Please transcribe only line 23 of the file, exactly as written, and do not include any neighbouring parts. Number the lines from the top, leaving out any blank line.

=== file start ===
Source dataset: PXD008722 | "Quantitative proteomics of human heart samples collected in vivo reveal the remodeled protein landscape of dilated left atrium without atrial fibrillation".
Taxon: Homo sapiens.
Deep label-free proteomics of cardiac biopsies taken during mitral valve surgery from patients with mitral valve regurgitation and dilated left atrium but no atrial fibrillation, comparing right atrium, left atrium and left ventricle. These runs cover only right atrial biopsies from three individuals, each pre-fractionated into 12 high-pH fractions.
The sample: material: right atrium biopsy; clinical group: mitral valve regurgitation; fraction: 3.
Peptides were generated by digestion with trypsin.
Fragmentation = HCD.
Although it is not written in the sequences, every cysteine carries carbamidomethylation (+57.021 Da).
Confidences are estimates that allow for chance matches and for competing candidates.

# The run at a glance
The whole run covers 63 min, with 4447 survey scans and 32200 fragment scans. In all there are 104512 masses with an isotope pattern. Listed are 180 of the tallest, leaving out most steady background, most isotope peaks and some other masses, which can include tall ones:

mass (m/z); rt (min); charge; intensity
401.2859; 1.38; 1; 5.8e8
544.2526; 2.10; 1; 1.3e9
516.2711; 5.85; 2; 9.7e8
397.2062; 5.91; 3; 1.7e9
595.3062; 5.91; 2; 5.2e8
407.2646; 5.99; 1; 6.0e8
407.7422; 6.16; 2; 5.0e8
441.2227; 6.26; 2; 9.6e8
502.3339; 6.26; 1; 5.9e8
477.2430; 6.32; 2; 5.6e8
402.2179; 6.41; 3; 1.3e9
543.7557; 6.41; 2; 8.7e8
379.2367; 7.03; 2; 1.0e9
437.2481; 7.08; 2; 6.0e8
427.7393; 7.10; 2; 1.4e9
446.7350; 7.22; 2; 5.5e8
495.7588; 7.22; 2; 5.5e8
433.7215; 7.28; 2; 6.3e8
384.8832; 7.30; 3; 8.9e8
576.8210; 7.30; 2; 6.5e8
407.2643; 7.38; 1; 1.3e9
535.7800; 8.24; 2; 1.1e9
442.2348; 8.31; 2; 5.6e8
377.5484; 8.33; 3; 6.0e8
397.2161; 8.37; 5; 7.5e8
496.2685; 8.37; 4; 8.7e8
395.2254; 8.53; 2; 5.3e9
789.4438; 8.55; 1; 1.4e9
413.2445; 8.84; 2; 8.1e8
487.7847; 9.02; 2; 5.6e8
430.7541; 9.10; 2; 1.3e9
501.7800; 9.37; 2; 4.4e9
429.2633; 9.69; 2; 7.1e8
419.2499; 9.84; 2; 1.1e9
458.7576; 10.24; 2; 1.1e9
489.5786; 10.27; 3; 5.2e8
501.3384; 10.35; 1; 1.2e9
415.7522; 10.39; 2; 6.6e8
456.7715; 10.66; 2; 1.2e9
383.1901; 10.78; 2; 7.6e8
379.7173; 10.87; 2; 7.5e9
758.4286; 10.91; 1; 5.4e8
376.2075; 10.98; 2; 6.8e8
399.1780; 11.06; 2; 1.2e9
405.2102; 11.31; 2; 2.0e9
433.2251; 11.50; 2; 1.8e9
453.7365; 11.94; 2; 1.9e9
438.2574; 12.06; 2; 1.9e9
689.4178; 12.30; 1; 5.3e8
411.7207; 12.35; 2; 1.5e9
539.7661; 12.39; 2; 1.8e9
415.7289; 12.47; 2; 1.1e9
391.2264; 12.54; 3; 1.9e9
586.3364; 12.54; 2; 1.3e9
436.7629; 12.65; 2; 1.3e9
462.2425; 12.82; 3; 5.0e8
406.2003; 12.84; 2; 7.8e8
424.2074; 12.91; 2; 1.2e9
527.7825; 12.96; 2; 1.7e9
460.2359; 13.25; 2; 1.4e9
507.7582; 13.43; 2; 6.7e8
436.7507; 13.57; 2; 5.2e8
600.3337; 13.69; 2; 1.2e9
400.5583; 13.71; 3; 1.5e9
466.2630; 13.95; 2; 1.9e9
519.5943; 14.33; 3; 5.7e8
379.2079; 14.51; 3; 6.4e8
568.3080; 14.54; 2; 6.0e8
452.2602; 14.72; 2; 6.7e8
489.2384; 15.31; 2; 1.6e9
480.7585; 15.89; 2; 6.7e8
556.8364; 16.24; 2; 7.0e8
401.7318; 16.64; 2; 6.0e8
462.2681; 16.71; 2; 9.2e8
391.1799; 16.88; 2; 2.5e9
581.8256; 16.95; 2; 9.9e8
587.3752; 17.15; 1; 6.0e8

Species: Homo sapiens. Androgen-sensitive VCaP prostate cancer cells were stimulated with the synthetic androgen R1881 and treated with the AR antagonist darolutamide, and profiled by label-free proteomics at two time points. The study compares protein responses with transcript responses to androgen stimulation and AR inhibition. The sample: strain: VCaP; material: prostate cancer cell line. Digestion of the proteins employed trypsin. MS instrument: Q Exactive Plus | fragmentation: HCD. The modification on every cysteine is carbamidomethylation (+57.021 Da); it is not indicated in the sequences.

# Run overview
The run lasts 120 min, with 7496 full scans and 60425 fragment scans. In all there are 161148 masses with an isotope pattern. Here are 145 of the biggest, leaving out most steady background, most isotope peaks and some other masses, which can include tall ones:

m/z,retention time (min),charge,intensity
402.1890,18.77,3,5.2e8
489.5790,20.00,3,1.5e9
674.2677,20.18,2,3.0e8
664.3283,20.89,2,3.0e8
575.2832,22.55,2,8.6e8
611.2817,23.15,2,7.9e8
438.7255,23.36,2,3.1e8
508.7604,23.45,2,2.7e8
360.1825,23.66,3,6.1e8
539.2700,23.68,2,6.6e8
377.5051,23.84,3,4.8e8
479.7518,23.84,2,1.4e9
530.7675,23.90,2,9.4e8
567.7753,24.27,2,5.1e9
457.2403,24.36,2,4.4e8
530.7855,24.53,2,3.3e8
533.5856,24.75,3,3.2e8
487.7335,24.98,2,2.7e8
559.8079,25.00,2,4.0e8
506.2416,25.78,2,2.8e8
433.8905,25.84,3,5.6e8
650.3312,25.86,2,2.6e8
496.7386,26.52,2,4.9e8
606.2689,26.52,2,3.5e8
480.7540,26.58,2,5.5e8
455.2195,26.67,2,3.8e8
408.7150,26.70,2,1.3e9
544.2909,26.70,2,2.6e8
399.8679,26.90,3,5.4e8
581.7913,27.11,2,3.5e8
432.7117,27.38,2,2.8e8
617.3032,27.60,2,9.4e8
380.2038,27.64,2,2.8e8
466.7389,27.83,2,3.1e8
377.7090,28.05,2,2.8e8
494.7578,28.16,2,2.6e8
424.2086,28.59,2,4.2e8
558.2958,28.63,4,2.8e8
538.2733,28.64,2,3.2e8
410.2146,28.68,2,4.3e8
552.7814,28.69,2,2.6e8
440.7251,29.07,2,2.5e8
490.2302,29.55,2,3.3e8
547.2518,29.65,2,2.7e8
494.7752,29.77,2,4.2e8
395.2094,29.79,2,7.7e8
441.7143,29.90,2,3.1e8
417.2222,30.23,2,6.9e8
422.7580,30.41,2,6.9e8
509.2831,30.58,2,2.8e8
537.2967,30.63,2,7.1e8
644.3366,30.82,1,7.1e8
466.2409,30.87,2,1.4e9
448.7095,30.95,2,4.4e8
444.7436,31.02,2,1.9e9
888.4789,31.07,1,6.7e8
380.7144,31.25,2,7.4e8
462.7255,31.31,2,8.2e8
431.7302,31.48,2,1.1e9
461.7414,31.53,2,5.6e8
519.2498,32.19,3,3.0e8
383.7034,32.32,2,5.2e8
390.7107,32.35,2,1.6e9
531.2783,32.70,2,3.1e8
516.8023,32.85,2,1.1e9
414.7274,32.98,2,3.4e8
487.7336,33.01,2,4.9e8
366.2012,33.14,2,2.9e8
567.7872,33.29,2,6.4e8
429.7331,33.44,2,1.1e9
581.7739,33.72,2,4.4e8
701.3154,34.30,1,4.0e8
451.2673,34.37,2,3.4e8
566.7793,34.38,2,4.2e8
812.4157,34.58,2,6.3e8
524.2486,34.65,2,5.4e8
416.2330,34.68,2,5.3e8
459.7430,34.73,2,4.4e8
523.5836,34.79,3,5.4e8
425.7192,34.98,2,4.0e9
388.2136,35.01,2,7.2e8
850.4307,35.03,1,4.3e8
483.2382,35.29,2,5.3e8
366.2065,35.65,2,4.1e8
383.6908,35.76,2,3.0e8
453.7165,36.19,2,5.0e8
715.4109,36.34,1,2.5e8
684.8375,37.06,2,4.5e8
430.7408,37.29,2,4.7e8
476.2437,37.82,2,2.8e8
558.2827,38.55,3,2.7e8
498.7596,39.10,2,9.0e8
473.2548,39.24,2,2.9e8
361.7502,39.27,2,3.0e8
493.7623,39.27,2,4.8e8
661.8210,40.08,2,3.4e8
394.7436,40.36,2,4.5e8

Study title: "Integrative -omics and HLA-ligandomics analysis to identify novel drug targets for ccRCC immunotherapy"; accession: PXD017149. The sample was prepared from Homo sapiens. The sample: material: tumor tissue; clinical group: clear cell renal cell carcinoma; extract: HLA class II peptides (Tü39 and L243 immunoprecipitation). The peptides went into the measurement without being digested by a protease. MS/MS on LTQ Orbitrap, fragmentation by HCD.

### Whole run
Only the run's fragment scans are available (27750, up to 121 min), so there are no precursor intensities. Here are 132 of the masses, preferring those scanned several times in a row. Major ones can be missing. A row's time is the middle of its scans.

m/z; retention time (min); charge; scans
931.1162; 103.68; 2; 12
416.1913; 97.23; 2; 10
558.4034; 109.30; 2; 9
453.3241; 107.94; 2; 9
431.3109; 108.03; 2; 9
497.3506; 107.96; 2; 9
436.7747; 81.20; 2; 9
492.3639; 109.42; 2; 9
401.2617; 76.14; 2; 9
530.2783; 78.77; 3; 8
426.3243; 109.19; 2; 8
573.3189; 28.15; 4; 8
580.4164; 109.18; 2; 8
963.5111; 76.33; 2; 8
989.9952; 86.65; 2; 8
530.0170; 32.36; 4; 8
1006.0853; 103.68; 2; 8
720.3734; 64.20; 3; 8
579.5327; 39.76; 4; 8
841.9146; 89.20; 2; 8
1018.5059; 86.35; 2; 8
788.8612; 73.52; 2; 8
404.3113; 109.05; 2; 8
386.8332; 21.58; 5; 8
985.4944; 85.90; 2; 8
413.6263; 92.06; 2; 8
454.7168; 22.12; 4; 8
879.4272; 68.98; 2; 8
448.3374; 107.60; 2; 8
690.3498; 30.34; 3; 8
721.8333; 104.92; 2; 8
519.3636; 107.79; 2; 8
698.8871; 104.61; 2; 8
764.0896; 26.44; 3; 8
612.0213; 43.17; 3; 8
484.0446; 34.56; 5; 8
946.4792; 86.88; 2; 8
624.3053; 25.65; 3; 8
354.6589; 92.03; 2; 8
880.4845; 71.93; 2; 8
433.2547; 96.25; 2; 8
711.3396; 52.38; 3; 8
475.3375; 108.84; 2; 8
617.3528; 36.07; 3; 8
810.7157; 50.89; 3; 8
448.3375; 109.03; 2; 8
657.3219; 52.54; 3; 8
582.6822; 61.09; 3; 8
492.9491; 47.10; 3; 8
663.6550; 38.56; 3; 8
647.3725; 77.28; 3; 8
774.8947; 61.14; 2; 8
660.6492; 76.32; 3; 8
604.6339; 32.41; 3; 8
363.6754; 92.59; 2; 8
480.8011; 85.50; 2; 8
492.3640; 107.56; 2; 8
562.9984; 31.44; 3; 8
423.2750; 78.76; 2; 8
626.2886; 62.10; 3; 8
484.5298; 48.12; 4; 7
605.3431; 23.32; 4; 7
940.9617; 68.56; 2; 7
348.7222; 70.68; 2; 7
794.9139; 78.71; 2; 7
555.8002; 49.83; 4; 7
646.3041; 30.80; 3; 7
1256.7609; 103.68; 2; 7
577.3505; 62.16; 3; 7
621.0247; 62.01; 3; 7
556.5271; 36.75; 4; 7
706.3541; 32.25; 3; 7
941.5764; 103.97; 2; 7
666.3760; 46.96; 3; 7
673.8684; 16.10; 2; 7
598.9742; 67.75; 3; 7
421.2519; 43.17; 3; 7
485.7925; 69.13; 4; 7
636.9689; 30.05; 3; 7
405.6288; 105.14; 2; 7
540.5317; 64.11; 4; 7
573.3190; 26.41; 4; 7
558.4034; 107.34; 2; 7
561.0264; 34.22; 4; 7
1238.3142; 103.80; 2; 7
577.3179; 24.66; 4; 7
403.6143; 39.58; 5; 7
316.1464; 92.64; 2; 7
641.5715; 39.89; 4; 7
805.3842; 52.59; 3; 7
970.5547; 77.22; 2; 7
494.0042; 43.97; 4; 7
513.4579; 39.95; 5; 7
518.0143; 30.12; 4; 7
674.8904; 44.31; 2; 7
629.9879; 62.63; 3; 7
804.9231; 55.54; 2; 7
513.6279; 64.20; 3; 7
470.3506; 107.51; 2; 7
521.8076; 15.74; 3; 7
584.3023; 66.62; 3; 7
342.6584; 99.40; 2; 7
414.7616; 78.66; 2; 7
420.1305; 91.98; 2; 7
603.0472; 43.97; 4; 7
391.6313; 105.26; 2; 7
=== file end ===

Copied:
543.7557; 6.41; 2; 8.7e8